Guys, thanks for your input, and hello again Knighty.
Its getting late and my mind is shutting down. Ill read again tomorrow and ponder your ideas. Any more comments very welcome.
                   Mark.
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stephendv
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« Reply #6 on: May 20, 2010, 07:46:18 AM »

Some underground versions here: http://www.navitron.org.uk/forum/index.php/topic,9775.0.html

I think you'd need to get more mass in the chimney walls to help with dampening, e.g. fill the breeze blocks with concrete.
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bottleveg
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« Reply #7 on: May 20, 2010, 01:47:28 PM »

Thanks for the ideas. I was thinking of using solid 4 breezeblocks but I could do a double thickness on the first two layers or build the first two layers with concrete blocks. My thinking on breeze is that it will absorb the sound where as it would probably bounce off concrete.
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stephendv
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« Reply #8 on: May 20, 2010, 02:25:58 PM »

My gut feeling is that if the blocks are too light, they won't dampen the heavy bass thud of the lister, so I'd be inclined to use something with more mass, perhaps fill them with builders sand - so you get mass + absorption.  Or if you're going for a double wall, then you could leave a cavity between them and fill that with sand.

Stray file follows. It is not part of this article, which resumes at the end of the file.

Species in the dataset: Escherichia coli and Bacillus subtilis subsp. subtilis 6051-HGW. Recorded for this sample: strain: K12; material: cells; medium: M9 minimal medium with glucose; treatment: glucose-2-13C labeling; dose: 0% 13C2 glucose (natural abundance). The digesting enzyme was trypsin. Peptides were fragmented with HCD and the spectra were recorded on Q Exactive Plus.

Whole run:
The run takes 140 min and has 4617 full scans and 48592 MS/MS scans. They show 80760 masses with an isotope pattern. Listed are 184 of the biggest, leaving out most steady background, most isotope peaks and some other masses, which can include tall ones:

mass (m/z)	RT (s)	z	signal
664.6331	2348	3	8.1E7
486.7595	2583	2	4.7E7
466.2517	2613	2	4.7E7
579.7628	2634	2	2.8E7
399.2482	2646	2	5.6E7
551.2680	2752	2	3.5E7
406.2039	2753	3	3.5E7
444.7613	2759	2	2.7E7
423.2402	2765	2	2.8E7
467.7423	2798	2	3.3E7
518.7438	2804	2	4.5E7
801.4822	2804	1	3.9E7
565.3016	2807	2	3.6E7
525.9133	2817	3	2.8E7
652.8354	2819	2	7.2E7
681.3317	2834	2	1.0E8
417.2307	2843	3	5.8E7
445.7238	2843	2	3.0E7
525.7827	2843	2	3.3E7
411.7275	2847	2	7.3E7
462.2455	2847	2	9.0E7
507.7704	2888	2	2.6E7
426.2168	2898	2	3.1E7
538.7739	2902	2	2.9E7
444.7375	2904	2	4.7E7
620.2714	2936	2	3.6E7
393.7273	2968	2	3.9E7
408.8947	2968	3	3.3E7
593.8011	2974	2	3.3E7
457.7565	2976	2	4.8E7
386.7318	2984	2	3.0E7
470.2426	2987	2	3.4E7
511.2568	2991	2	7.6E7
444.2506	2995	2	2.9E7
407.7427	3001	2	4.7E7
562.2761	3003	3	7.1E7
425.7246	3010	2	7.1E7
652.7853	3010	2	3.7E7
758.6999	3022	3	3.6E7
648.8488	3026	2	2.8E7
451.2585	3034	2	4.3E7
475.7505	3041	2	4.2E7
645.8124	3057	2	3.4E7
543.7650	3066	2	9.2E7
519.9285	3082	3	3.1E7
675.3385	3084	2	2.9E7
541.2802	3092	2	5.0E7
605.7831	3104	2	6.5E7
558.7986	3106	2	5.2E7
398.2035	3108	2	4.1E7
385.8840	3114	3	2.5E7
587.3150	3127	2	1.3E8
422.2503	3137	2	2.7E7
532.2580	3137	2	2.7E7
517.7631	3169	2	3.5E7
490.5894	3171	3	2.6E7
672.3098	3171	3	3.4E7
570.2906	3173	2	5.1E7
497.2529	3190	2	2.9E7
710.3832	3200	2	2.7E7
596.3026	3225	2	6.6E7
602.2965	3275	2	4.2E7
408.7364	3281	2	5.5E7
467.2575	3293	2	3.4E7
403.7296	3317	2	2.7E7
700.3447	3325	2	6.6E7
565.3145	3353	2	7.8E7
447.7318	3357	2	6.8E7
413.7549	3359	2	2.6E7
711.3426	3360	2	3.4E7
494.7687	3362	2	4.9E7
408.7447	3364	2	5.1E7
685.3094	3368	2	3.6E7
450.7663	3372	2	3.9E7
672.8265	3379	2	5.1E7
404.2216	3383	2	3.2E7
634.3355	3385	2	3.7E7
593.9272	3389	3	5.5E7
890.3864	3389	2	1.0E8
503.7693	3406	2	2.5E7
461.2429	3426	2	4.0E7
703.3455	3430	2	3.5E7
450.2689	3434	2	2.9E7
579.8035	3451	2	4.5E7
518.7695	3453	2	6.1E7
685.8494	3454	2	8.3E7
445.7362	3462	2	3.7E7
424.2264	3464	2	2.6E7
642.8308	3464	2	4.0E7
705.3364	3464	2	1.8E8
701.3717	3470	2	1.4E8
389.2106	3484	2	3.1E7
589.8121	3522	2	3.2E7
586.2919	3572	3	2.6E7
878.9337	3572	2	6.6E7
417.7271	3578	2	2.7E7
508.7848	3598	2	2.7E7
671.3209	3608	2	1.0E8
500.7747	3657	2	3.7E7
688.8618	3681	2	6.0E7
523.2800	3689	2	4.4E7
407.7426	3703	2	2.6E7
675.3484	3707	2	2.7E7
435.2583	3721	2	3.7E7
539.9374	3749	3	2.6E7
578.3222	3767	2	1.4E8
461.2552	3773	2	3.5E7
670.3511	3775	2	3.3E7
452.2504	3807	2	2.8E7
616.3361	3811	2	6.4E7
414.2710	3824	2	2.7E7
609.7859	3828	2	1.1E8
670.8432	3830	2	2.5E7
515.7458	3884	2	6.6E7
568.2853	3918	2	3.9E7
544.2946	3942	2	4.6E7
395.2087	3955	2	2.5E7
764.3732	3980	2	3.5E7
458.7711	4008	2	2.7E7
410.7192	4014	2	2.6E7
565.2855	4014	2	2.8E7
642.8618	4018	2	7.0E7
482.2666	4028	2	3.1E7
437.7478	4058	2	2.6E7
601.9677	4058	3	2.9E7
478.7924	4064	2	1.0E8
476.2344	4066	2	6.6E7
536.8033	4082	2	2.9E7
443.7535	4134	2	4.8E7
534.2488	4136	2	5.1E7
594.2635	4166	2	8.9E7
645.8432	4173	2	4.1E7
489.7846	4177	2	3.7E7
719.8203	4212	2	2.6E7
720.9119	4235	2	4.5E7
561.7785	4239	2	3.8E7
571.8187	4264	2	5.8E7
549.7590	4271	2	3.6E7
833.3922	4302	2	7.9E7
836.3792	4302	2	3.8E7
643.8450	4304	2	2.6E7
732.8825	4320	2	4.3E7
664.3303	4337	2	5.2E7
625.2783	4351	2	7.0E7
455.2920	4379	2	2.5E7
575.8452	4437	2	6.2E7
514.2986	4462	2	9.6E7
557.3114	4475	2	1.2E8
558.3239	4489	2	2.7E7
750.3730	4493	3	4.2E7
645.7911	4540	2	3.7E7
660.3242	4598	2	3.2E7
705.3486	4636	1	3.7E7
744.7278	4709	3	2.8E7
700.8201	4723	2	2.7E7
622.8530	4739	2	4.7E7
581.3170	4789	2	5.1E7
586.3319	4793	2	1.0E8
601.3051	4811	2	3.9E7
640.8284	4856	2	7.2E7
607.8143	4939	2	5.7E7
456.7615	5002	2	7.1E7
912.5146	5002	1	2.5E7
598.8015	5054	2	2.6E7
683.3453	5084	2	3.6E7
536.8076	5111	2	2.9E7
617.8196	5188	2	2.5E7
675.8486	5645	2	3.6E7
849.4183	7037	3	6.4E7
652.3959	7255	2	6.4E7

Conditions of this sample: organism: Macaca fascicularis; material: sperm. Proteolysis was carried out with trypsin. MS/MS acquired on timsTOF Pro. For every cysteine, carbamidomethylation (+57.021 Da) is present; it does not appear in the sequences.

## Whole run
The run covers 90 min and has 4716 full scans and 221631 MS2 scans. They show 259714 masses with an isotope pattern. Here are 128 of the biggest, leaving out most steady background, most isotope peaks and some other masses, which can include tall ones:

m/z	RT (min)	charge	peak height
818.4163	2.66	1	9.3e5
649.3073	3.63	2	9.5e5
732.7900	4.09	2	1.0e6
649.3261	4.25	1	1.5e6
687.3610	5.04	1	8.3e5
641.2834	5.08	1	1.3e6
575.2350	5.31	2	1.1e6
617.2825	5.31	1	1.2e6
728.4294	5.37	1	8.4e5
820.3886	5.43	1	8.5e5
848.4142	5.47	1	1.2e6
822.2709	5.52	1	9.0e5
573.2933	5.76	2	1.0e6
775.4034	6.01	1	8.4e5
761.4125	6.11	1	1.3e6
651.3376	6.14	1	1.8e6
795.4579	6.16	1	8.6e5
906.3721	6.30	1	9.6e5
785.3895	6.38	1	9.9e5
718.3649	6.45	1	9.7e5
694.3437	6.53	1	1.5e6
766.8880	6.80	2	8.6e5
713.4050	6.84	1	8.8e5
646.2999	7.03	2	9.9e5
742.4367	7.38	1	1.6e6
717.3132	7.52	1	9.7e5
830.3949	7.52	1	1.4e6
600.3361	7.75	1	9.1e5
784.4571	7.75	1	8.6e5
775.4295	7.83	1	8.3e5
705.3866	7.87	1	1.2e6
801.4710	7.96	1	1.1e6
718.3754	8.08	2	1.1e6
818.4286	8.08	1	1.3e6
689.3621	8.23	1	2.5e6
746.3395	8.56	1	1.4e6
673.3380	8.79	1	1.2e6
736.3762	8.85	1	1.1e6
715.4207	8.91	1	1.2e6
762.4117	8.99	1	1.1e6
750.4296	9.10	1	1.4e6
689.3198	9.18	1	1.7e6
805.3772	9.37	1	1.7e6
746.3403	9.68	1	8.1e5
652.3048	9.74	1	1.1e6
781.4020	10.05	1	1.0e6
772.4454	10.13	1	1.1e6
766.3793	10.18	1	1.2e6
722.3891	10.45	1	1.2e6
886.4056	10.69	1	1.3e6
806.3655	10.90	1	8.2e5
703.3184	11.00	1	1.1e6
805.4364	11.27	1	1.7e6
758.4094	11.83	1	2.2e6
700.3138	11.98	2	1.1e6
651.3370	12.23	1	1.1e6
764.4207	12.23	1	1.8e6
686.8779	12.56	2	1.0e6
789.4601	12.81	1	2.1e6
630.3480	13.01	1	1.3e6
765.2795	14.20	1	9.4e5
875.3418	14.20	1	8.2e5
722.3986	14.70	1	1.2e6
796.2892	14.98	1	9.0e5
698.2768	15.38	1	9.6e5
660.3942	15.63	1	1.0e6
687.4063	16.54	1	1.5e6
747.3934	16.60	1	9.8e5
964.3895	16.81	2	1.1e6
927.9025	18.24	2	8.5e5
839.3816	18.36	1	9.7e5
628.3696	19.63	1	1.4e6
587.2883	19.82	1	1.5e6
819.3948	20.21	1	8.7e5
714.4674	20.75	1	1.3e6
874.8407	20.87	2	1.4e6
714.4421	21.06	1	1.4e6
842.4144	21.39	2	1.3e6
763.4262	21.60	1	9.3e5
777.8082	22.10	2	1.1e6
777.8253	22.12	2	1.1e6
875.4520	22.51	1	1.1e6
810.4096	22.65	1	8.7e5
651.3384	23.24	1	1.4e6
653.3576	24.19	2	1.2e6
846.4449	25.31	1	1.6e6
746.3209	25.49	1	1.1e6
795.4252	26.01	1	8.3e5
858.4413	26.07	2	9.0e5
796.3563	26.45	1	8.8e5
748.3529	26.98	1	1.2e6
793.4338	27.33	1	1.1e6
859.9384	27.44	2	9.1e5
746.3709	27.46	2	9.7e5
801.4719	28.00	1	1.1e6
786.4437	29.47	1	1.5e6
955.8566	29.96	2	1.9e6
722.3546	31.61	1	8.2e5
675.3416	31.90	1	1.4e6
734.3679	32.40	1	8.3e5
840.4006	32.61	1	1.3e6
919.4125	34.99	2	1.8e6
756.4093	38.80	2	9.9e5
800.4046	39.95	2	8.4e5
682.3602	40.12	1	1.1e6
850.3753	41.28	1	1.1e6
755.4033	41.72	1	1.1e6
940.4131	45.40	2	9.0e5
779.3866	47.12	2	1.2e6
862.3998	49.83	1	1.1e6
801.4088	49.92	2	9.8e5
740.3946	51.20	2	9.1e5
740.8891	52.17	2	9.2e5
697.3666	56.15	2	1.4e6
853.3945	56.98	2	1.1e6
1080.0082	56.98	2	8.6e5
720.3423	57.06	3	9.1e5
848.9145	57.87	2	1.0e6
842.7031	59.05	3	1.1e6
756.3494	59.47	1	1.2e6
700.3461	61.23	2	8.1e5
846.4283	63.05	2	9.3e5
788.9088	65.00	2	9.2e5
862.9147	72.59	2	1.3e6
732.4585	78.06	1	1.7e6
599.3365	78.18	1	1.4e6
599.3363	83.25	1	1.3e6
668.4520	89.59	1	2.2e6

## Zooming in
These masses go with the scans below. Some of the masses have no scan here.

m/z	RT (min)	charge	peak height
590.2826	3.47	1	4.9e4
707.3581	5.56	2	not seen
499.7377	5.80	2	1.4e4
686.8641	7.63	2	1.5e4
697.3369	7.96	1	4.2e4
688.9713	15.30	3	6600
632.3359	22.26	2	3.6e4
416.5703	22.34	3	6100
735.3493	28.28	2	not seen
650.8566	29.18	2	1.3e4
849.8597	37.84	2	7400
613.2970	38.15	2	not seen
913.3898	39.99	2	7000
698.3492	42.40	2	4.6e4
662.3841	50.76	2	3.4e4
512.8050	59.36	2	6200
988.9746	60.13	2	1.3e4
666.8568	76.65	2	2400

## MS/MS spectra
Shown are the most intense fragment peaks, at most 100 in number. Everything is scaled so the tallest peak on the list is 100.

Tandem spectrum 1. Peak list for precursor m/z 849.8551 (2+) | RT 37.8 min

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noelsquibb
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« Reply #9 on: May 20, 2010, 10:29:56 PM »

Oddly, one of the most effective silencers Ive come across was on an old WW2 Lister driven sawbench.
It was a just a length of scaffold tube, with nowt on the end.

Ok it wasn't silent but the mechanical noise far outdid it, in the noise stakes.

Conversations with friends regarding ways to quell the pop that big 4 stroke motorcycles make, had us thinking that while mass absorption is clearly a very effective approach, we considered how we might progressively slow the sound pulse by sending it through a set of parallel pipes of different lengths, so some of the sound pulse is slowed by skin drag on the pipe walls. Different lengths to cause differing amounts of drag with the total sound emitting at a more constant rate as a 'fooof' rather than a 'pop'

We have had some success but really need longer pipe options. Use of the bike frame has been considered.

We reckoned the 6m long scaffold tube might be ideal for skin friction and mass but a bit impractical for a bike.

Further confirmation of the effect the pipe has, is the difference in noise from my 1.9 Citroen diesel when the exhaust pipe separates from the silencer, compared to when the pipe separates from the front down pipe.

One is a nuisance and a bit fumy but drivable the other is ear shatteringly noisy.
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Amy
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« Reply #10 on: May 20, 2010, 10:40:05 PM »

Hospital silencers as used on boats are pretty damn amazing. So named because they were first used for hospital generators so the noise didnt drive every one crazy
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« Reply #11 on: May 21, 2010, 12:40:59 AM »